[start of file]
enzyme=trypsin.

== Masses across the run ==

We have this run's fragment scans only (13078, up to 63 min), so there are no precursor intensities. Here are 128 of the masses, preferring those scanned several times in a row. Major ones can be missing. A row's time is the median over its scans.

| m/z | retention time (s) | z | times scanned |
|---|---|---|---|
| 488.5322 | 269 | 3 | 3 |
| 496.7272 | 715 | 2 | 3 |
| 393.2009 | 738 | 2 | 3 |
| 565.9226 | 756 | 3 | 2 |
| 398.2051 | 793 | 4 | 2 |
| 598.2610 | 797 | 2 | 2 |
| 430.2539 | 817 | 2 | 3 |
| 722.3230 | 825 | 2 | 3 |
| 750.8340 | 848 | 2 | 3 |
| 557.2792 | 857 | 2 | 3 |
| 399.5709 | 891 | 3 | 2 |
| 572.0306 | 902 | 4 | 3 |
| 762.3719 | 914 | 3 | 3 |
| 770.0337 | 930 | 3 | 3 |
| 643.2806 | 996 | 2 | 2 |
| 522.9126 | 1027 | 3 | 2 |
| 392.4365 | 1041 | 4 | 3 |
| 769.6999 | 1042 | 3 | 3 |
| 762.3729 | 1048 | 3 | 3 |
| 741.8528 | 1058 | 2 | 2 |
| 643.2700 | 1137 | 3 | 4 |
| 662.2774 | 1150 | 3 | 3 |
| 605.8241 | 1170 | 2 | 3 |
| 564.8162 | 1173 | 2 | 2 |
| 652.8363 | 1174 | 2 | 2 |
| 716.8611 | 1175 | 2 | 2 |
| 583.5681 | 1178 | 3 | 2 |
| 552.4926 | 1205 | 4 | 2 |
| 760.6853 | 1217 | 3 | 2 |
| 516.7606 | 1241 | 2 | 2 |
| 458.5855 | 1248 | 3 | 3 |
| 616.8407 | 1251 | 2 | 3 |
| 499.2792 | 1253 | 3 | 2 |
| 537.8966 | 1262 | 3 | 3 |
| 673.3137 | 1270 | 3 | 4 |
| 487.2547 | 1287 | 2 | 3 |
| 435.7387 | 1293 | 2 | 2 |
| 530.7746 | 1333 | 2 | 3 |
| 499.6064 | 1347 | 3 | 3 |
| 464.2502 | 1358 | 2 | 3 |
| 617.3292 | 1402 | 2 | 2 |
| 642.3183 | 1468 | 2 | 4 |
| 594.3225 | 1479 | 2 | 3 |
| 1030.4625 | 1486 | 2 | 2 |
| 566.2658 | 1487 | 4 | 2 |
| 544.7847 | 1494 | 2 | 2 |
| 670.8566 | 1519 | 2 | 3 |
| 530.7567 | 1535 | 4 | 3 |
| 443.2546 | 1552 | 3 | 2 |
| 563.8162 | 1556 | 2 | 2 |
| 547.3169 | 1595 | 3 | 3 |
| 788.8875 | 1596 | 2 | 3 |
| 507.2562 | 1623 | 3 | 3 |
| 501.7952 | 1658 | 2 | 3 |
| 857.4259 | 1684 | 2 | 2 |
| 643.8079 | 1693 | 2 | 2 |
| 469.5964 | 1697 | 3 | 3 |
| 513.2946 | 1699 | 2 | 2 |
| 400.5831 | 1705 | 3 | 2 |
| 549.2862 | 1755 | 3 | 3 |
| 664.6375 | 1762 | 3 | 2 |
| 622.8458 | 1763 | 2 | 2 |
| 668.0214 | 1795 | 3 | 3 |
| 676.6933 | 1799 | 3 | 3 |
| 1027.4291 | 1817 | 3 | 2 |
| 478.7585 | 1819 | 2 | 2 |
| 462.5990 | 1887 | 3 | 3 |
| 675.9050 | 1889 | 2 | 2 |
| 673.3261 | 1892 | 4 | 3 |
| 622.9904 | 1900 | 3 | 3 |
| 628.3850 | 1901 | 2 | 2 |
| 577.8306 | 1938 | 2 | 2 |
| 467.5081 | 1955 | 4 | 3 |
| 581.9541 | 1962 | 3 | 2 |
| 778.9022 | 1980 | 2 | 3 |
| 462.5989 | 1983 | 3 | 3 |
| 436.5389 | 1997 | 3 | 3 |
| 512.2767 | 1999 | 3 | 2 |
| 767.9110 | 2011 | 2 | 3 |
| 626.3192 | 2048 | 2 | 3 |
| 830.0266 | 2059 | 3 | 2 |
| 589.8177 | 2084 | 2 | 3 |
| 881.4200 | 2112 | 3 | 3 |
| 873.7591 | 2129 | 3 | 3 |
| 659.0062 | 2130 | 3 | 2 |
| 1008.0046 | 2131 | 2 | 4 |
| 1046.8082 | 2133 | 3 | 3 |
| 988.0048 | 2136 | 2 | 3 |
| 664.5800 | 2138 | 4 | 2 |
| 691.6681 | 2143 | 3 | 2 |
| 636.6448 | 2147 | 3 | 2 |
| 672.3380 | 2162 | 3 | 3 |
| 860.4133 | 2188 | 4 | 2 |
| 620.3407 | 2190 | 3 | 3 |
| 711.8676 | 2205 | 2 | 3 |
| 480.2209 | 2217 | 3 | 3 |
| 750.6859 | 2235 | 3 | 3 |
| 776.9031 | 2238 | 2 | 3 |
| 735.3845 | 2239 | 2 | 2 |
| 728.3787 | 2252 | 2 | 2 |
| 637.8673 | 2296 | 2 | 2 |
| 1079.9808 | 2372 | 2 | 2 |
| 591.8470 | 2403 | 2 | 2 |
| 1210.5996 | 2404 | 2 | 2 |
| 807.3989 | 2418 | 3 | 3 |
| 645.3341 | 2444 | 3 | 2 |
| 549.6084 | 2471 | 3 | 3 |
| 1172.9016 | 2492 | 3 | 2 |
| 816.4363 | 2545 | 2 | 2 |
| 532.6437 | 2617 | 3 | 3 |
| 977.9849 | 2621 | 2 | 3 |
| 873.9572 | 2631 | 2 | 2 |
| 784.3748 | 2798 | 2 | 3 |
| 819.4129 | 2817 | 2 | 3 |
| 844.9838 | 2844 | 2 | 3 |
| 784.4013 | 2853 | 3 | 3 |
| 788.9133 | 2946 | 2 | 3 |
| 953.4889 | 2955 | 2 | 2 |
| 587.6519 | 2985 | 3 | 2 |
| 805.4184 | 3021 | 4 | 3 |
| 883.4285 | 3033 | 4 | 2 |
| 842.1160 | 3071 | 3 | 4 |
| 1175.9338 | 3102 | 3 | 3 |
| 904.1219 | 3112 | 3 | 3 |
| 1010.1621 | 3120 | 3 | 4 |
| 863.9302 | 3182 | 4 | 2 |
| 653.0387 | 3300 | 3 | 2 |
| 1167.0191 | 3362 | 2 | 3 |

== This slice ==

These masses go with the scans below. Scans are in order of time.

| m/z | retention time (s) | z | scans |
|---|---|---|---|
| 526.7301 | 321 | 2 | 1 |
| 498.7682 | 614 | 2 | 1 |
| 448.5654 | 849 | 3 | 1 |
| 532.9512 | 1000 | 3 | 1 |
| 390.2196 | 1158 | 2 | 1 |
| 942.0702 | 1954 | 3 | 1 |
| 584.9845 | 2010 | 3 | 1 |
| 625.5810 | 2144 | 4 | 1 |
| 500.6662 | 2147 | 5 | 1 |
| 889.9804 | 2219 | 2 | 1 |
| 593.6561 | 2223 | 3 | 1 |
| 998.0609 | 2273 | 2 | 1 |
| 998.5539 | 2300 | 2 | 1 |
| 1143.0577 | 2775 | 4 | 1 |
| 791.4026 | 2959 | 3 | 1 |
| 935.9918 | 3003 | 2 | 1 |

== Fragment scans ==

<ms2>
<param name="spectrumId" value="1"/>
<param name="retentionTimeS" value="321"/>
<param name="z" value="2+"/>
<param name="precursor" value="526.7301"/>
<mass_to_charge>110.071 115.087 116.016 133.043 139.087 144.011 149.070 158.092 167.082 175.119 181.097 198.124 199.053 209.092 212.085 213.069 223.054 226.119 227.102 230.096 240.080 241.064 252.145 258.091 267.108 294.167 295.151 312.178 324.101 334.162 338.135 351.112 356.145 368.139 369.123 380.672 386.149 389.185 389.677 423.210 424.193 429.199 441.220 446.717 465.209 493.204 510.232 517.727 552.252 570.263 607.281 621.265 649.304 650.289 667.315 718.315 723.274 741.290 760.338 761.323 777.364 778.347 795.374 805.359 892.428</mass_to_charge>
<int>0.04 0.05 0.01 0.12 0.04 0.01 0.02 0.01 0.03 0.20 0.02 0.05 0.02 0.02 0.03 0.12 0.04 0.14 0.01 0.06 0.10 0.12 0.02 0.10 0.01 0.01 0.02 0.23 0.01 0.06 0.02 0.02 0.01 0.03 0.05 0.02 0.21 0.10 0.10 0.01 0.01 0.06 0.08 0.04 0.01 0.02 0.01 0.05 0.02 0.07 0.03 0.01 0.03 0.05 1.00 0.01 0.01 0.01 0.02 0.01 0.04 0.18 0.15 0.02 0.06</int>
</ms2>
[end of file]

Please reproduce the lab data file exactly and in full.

enzyme=trypsin.

== Masses across the run ==

We have this run's fragment scans only (13078, up to 63 min), so there are no precursor intensities. Here are 128 of the masses, preferring those scanned several times in a row. Major ones can be missing. A row's time is the median over its scans.

| m/z | retention time (s) | z | times scanned |
|---|---|---|---|
| 488.5322 | 269 | 3 | 3 |
| 496.7272 | 715 | 2 | 3 |
| 393.2009 | 738 | 2 | 3 |
| 565.9226 | 756 | 3 | 2 |
| 398.2051 | 793 | 4 | 2 |
| 598.2610 | 797 | 2 | 2 |
| 430.2539 | 817 | 2 | 3 |
| 722.3230 | 825 | 2 | 3 |
| 750.8340 | 848 | 2 | 3 |
| 557.2792 | 857 | 2 | 3 |
| 399.5709 | 891 | 3 | 2 |
| 572.0306 | 902 | 4 | 3 |
| 762.3719 | 914 | 3 | 3 |
| 770.0337 | 930 | 3 | 3 |
| 643.2806 | 996 | 2 | 2 |
| 522.9126 | 1027 | 3 | 2 |
| 392.4365 | 1041 | 4 | 3 |
| 769.6999 | 1042 | 3 | 3 |
| 762.3729 | 1048 | 3 | 3 |
| 741.8528 | 1058 | 2 | 2 |
| 643.2700 | 1137 | 3 | 4 |
| 662.2774 | 1150 | 3 | 3 |
| 605.8241 | 1170 | 2 | 3 |
| 564.8162 | 1173 | 2 | 2 |
| 652.8363 | 1174 | 2 | 2 |
| 716.8611 | 1175 | 2 | 2 |
| 583.5681 | 1178 | 3 | 2 |
| 552.4926 | 1205 | 4 | 2 |
| 760.6853 | 1217 | 3 | 2 |
| 516.7606 | 1241 | 2 | 2 |
| 458.5855 | 1248 | 3 | 3 |
| 616.8407 | 1251 | 2 | 3 |
| 499.2792 | 1253 | 3 | 2 |
| 537.8966 | 1262 | 3 | 3 |
| 673.3137 | 1270 | 3 | 4 |
| 487.2547 | 1287 | 2 | 3 |
| 435.7387 | 1293 | 2 | 2 |
| 530.7746 | 1333 | 2 | 3 |
| 499.6064 | 1347 | 3 | 3 |
| 464.2502 | 1358 | 2 | 3 |
| 617.3292 | 1402 | 2 | 2 |
| 642.3183 | 1468 | 2 | 4 |
| 594.3225 | 1479 | 2 | 3 |
| 1030.4625 | 1486 | 2 | 2 |
| 566.2658 | 1487 | 4 | 2 |
| 544.7847 | 1494 | 2 | 2 |
| 670.8566 | 1519 | 2 | 3 |
| 530.7567 | 1535 | 4 | 3 |
| 443.2546 | 1552 | 3 | 2 |
| 563.8162 | 1556 | 2 | 2 |
| 547.3169 | 1595 | 3 | 3 |
| 788.8875 | 1596 | 2 | 3 |
| 507.2562 | 1623 | 3 | 3 |
| 501.7952 | 1658 | 2 | 3 |
| 857.4259 | 1684 | 2 | 2 |
| 643.8079 | 1693 | 2 | 2 |
| 469.5964 | 1697 | 3 | 3 |
| 513.2946 | 1699 | 2 | 2 |
| 400.5831 | 1705 | 3 | 2 |
| 549.2862 | 1755 | 3 | 3 |
| 664.6375 | 1762 | 3 | 2 |
| 622.8458 | 1763 | 2 | 2 |
| 668.0214 | 1795 | 3 | 3 |
| 676.6933 | 1799 | 3 | 3 |
| 1027.4291 | 1817 | 3 | 2 |
| 478.7585 | 1819 | 2 | 2 |
| 462.5990 | 1887 | 3 | 3 |
| 675.9050 | 1889 | 2 | 2 |
| 673.3261 | 1892 | 4 | 3 |
| 622.9904 | 1900 | 3 | 3 |
| 628.3850 | 1901 | 2 | 2 |
| 577.8306 | 1938 | 2 | 2 |
| 467.5081 | 1955 | 4 | 3 |
| 581.9541 | 1962 | 3 | 2 |
| 778.9022 | 1980 | 2 | 3 |
| 462.5989 | 1983 | 3 | 3 |
| 436.5389 | 1997 | 3 | 3 |
| 512.2767 | 1999 | 3 | 2 |
| 767.9110 | 2011 | 2 | 3 |
| 626.3192 | 2048 | 2 | 3 |
| 830.0266 | 2059 | 3 | 2 |
| 589.8177 | 2084 | 2 | 3 |
| 881.4200 | 2112 | 3 | 3 |
| 873.7591 | 2129 | 3 | 3 |
| 659.0062 | 2130 | 3 | 2 |
| 1008.0046 | 2131 | 2 | 4 |
| 1046.8082 | 2133 | 3 | 3 |
| 988.0048 | 2136 | 2 | 3 |
| 664.5800 | 2138 | 4 | 2 |
| 691.6681 | 2143 | 3 | 2 |
| 636.6448 | 2147 | 3 | 2 |
| 672.3380 | 2162 | 3 | 3 |
| 860.4133 | 2188 | 4 | 2 |
| 620.3407 | 2190 | 3 | 3 |
| 711.8676 | 2205 | 2 | 3 |
| 480.2209 | 2217 | 3 | 3 |
| 750.6859 | 2235 | 3 | 3 |
| 776.9031 | 2238 | 2 | 3 |
| 735.3845 | 2239 | 2 | 2 |
| 728.3787 | 2252 | 2 | 2 |
| 637.8673 | 2296 | 2 | 2 |
| 1079.9808 | 2372 | 2 | 2 |
| 591.8470 | 2403 | 2 | 2 |
| 1210.5996 | 2404 | 2 | 2 |
| 807.3989 | 2418 | 3 | 3 |
| 645.3341 | 2444 | 3 | 2 |
| 549.6084 | 2471 | 3 | 3 |
| 1172.9016 | 2492 | 3 | 2 |
| 816.4363 | 2545 | 2 | 2 |
| 532.6437 | 2617 | 3 | 3 |
| 977.9849 | 2621 | 2 | 3 |
| 873.9572 | 2631 | 2 | 2 |
| 784.3748 | 2798 | 2 | 3 |
| 819.4129 | 2817 | 2 | 3 |
| 844.9838 | 2844 | 2 | 3 |
| 784.4013 | 2853 | 3 | 3 |
| 788.9133 | 2946 | 2 | 3 |
| 953.4889 | 2955 | 2 | 2 |
| 587.6519 | 2985 | 3 | 2 |
| 805.4184 | 3021 | 4 | 3 |
| 883.4285 | 3033 | 4 | 2 |
| 842.1160 | 3071 | 3 | 4 |
| 1175.9338 | 3102 | 3 | 3 |
| 904.1219 | 3112 | 3 | 3 |
| 1010.1621 | 3120 | 3 | 4 |
| 863.9302 | 3182 | 4 | 2 |
| 653.0387 | 3300 | 3 | 2 |
| 1167.0191 | 3362 | 2 | 3 |

== This slice ==

These masses go with the scans below. Scans are in order of time.

| m/z | retention time (s) | z | scans |
|---|---|---|---|
| 526.7301 | 321 | 2 | 1 |
| 498.7682 | 614 | 2 | 1 |
| 448.5654 | 849 | 3 | 1 |
| 532.9512 | 1000 | 3 | 1 |
| 390.2196 | 1158 | 2 | 1 |
| 942.0702 | 1954 | 3 | 1 |
| 584.9845 | 2010 | 3 | 1 |
| 625.5810 | 2144 | 4 | 1 |
| 500.6662 | 2147 | 5 | 1 |
| 889.9804 | 2219 | 2 | 1 |
| 593.6561 | 2223 | 3 | 1 |
| 998.0609 | 2273 | 2 | 1 |
| 998.5539 | 2300 | 2 | 1 |
| 1143.0577 | 2775 | 4 | 1 |
| 791.4026 | 2959 | 3 | 1 |
| 935.9918 | 3003 | 2 | 1 |

== Fragment scans ==

<ms2>
<param name="spectrumId" value="1"/>
<param name="retentionTimeS" value="321"/>
<param name="z" value="2+"/>
<param name="precursor" value="526.7301"/>
<mass_to_charge>110.071 115.087 116.016 133.043 139.087 144.011 149.070 158.092 167.082 175.119 181.097 198.124 199.053 209.092 212.085 213.069 223.054 226.119 227.102 230.096 240.080 241.064 252.145 258.091 267.108 294.167 295.151 312.178 324.101 334.162 338.135 351.112 356.145 368.139 369.123 380.672 386.149 389.185 389.677 423.210 424.193 429.199 441.220 446.717 465.209 493.204 510.232 517.727 552.252 570.263 607.281 621.265 649.304 650.289 667.315 718.315 723.274 741.290 760.338 761.323 777.364 778.347 795.374 805.359 892.428</mass_to_charge>
<int>0.04 0.05 0.01 0.12 0.04 0.01 0.02 0.01 0.03 0.20 0.02 0.05 0.02 0.02 0.03 0.12 0.04 0.14 0.01 0.06 0.10 0.12 0.02 0.10 0.01 0.01 0.02 0.23 0.01 0.06 0.02 0.02 0.01 0.03 0.05 0.02 0.21 0.10 0.10 0.01 0.01 0.06 0.08 0.04 0.01 0.02 0.01 0.05 0.02 0.07 0.03 0.01 0.03 0.05 1.00 0.01 0.01 0.01 0.02 0.01 0.04 0.18 0.15 0.02 0.06</int>
</ms2>